No matter a building project’s level of complexity, the construction process will require diligent oversight by a team of qualified professionals. This oversight can come in many forms, as owner, architect, and contractor can serve in variable capacities. Read on as we define some common objectives of the “construction manager” role and differentiate between some of the industry’s most-used contract types.

Construction Administration:

Construction Administration (CA) is generally part of an architect’s contractual obligation. After a project has moved from the design phases to construction, the architect is still actively involved in project delivery. It is his or her responsibility to make sure design intent is fully executed throughout the construction process.

During CA, the architect’s team monitors work through regular site visits, coordinates with the contractor to funnel any necessary information or make any clarifications, and submits new drawings to the builder if any changes need to be made. Often, the architect is also responsible for verifying the builder’s Applications for Payment to the Owner or lending institution by visiting the project site and observing the work in progress.

Finally, the architect examines completed construction and prepares a list of any required final tasks and changes (called a punch list). After final punch list items have been addressed by the builder, the architect accepts final work, officially completing the building process.

Dave, TONO Architects’ Senior Project Manager, works on construction details at the Lititz Shirt Factory.

Construction Management At-Risk (CMAR):

The Construction Management At-Risk model involves the early consultation of a construction management entity, independent of the architectural design firm. This entity usually offers insight during design, then adopts the role of general contractor during construction. In this kind of arrangement, the CM At-Risk takes responsibility for hiring sub-contractors, monitoring sub-contractor performance, price changes, and any adjustments to construction schedule. As the name suggests, it requires that the CM assume significant liability.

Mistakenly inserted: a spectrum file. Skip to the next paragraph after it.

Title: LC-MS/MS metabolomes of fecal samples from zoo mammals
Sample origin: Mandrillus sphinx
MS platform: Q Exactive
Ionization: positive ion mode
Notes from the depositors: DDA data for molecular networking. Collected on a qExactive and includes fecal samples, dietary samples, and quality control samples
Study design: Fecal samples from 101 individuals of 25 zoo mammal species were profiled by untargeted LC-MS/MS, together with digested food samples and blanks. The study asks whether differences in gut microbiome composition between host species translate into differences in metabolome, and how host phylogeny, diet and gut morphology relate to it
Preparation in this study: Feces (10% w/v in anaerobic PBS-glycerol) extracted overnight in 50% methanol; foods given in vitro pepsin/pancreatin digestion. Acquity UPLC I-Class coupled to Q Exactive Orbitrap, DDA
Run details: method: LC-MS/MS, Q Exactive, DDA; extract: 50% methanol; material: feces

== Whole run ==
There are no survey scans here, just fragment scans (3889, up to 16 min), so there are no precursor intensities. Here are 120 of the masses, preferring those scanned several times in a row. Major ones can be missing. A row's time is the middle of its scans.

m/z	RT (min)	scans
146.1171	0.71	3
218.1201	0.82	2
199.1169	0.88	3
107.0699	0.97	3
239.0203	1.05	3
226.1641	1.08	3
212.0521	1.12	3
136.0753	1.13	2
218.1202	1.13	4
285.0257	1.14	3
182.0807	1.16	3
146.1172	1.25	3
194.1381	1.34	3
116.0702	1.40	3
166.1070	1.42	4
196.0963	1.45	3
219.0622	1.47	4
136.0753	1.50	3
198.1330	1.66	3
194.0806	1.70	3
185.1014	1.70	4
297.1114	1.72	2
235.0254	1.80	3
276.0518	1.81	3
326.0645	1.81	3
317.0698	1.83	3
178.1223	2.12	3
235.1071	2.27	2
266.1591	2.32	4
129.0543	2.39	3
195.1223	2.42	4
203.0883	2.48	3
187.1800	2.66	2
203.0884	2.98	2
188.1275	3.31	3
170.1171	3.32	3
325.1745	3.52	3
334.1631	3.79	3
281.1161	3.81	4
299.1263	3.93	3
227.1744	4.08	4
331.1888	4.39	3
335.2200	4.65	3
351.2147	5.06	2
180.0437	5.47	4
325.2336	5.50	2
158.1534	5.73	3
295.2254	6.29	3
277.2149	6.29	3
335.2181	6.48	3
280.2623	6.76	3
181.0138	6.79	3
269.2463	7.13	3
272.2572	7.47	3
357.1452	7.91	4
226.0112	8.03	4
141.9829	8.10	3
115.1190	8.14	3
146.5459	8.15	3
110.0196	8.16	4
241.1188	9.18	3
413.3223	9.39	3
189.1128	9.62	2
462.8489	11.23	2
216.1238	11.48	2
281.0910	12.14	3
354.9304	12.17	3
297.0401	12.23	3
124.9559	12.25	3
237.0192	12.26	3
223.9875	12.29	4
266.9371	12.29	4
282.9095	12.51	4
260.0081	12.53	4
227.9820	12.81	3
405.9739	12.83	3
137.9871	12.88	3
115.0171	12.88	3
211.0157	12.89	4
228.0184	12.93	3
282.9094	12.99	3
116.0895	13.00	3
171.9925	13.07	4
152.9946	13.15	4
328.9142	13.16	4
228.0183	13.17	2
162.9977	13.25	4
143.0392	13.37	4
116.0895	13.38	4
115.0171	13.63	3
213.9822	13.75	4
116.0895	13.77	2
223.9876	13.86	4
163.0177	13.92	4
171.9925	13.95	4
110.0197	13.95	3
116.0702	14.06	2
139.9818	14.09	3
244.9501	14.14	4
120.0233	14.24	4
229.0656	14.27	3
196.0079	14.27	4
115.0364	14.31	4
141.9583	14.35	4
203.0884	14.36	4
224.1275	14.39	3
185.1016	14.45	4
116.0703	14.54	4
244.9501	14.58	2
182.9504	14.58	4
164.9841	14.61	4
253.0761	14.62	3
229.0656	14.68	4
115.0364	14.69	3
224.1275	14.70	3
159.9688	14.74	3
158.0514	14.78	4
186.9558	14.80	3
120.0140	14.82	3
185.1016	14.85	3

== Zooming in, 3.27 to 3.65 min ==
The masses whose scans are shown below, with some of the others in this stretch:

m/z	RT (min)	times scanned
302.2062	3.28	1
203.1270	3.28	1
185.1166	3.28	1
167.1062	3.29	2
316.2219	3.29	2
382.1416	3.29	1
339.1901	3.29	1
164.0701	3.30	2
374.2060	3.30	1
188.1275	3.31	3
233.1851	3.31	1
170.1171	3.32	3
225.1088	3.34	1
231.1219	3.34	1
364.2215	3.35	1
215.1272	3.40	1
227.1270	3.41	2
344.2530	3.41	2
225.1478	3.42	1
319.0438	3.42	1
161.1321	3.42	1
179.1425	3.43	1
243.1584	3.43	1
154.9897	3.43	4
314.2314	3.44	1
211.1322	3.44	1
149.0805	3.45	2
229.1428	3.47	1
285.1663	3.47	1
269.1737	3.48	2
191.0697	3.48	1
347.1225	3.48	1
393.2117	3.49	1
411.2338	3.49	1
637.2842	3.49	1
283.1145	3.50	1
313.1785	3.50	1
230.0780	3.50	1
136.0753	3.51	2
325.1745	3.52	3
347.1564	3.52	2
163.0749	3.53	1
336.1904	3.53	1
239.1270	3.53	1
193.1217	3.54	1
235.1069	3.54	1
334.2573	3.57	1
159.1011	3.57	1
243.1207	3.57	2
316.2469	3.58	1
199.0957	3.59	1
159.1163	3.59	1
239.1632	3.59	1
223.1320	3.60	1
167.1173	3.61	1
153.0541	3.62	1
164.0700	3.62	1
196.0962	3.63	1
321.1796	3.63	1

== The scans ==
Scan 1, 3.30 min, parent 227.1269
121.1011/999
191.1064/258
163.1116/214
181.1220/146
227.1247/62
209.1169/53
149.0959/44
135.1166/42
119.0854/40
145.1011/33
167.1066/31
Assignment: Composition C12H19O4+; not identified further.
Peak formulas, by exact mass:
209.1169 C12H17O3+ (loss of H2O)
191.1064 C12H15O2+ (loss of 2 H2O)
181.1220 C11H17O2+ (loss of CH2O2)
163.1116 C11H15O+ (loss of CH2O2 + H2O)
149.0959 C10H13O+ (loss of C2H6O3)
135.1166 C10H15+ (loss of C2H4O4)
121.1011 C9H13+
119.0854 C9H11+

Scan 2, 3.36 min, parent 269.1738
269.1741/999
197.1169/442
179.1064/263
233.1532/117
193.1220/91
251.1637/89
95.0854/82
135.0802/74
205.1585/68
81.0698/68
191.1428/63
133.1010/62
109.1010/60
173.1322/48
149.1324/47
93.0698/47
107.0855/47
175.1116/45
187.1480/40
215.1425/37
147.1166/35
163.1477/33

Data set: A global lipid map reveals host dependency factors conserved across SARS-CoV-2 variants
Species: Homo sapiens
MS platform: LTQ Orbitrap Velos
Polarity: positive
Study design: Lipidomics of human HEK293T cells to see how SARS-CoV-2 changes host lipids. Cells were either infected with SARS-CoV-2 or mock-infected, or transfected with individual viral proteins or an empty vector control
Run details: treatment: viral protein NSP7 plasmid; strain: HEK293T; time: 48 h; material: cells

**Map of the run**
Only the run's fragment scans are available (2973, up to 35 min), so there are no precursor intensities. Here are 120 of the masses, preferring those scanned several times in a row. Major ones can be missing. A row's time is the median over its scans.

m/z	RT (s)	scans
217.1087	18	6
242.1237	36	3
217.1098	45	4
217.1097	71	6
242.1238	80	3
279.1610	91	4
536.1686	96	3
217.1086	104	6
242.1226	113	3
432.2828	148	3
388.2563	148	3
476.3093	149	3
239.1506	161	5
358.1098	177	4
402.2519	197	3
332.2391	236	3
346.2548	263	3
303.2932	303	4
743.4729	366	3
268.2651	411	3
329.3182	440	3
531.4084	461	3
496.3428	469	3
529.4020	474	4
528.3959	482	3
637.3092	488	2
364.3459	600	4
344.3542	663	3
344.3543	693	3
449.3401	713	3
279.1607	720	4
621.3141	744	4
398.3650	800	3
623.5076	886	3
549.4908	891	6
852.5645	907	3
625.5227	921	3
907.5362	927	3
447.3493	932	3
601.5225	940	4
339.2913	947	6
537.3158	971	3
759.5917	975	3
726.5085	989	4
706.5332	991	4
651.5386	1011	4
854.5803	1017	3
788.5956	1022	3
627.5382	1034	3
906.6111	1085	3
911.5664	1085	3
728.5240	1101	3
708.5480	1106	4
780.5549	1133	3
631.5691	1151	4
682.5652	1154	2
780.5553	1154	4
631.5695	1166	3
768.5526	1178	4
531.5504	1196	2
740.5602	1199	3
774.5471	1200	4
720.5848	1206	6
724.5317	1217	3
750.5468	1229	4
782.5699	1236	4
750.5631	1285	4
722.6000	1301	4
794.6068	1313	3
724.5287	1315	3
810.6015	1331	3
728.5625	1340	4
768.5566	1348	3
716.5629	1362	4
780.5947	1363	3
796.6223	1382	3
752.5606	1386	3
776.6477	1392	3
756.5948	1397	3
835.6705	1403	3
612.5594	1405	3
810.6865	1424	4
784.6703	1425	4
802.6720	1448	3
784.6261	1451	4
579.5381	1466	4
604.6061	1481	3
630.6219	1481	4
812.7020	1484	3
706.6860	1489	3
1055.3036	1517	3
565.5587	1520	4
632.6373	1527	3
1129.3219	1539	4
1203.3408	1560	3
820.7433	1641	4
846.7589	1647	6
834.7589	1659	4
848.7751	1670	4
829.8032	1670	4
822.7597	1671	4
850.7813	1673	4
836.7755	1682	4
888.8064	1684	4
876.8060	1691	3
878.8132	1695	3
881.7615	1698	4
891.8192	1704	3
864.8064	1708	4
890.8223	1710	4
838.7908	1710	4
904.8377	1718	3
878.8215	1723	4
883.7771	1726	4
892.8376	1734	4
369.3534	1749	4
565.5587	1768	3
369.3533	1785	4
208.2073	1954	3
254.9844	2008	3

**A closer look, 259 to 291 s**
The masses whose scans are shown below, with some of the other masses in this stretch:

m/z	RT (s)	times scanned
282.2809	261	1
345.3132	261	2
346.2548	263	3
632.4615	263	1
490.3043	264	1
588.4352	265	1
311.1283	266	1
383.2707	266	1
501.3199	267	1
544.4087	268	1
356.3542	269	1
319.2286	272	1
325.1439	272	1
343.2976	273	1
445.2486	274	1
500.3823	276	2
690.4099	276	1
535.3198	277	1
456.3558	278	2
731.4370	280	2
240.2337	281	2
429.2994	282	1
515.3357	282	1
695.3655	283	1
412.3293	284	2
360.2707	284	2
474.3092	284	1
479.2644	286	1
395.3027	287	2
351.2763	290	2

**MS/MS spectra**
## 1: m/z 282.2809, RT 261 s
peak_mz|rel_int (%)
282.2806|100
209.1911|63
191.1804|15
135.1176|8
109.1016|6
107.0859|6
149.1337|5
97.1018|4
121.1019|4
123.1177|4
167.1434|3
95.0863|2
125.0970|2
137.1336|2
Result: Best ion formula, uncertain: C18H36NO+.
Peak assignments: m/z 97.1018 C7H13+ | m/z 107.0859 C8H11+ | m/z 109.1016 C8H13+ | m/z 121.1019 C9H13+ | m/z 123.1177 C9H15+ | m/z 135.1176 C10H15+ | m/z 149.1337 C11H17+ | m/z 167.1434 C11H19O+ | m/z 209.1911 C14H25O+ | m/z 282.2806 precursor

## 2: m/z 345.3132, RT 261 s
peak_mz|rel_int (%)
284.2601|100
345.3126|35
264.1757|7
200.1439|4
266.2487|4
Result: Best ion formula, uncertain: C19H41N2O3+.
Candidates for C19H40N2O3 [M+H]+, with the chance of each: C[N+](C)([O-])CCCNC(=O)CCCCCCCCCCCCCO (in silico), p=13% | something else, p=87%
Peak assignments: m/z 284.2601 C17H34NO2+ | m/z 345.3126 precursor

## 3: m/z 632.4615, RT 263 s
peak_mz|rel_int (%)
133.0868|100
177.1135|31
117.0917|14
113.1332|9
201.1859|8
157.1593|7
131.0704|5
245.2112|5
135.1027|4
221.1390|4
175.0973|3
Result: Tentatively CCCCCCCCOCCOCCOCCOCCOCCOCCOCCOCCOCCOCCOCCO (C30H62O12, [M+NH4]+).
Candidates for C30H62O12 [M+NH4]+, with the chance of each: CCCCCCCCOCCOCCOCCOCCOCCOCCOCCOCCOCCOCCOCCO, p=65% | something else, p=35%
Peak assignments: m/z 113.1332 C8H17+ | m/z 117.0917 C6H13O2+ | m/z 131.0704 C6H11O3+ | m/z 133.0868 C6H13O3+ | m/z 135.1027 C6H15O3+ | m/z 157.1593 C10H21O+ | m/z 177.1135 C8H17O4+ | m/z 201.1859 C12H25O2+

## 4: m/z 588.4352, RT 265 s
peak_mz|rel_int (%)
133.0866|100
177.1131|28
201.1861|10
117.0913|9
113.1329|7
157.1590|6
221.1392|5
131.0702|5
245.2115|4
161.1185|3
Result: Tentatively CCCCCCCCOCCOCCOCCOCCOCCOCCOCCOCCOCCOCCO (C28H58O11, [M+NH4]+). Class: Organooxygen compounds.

There are key benefits to the Owner with this model. By gathering contractor input at the beginning of the project, the Owner gains early knowledge of construction cost and can assume fewer changes to final design, thus shortening the project delivery timeline.

Disadvantages may arise from an Owner having to enter separate contracts with the architect and CM At-Risk. In doing so, the Owner assumes responsibility for managing some amount of communication between the two parties and mitigating any disagreements.

Travis, PROTO’s Director of Construction Operations, works on-site at a private residence in Lancaster.

Agency Construction Management:

Agency Construction Management is similar to the CM At-Risk model in that an Agency CM acts as a consultant in the beginning stages of a project. Working with the Owner and design team before construction officially gets underway, the Agency CM advises on cost, constructability, scheduling, etc. As the project moves forward into the construction phase, the Agency CM oversees trade contractors and monitors the construction process, servicing the Owner until the building is complete.

The key difference between this model and CM At-Risk is that the CM as Agent does not hold individual contracts with sub-contractors. Rather, it is the Owner’s responsibility to hold and manage each party’s contract, as well as handle the project close-out process.

Consequently, this model requires that the Owner be more active in fulfilling project goals, negotiating with trades and assuming responsibility for contract administration.

Construction Management At Risk vs. Agency Construction Management

The TONO Group Difference: A Flexible and Comprehensive Model

The TONO Group family of companies is capable of serving multiple managerial roles.

TONO Architects regularly completes Construction Administration work, keeping a watchful eye on design and construction integrity even when our in-house construction management team is not constructing the space.

In other cases, our construction entity—PROTO Construction Management—diligently fulfills the architectural vision. Depending on the needs of the Owner and project, PROTO can engage in a CM At-Risk agreement or act as an Agency CM.

In any scenario, the Owner benefits from working with a group of self-performing designers and builders. Our interdisciplinary team acts as a checks and balances system, whereby our architects and construction managers collaborate and inform one another. In addition to ensuring higher design and construction quality, this process establishes continuity for the Owner, as he or she is able to hire one team to accept responsibility for project outcomes and complete the project from start to finish.


Do you have more questions about the architecture or construction process? Do you need a qualified CM to oversee your project? Contact us to get started.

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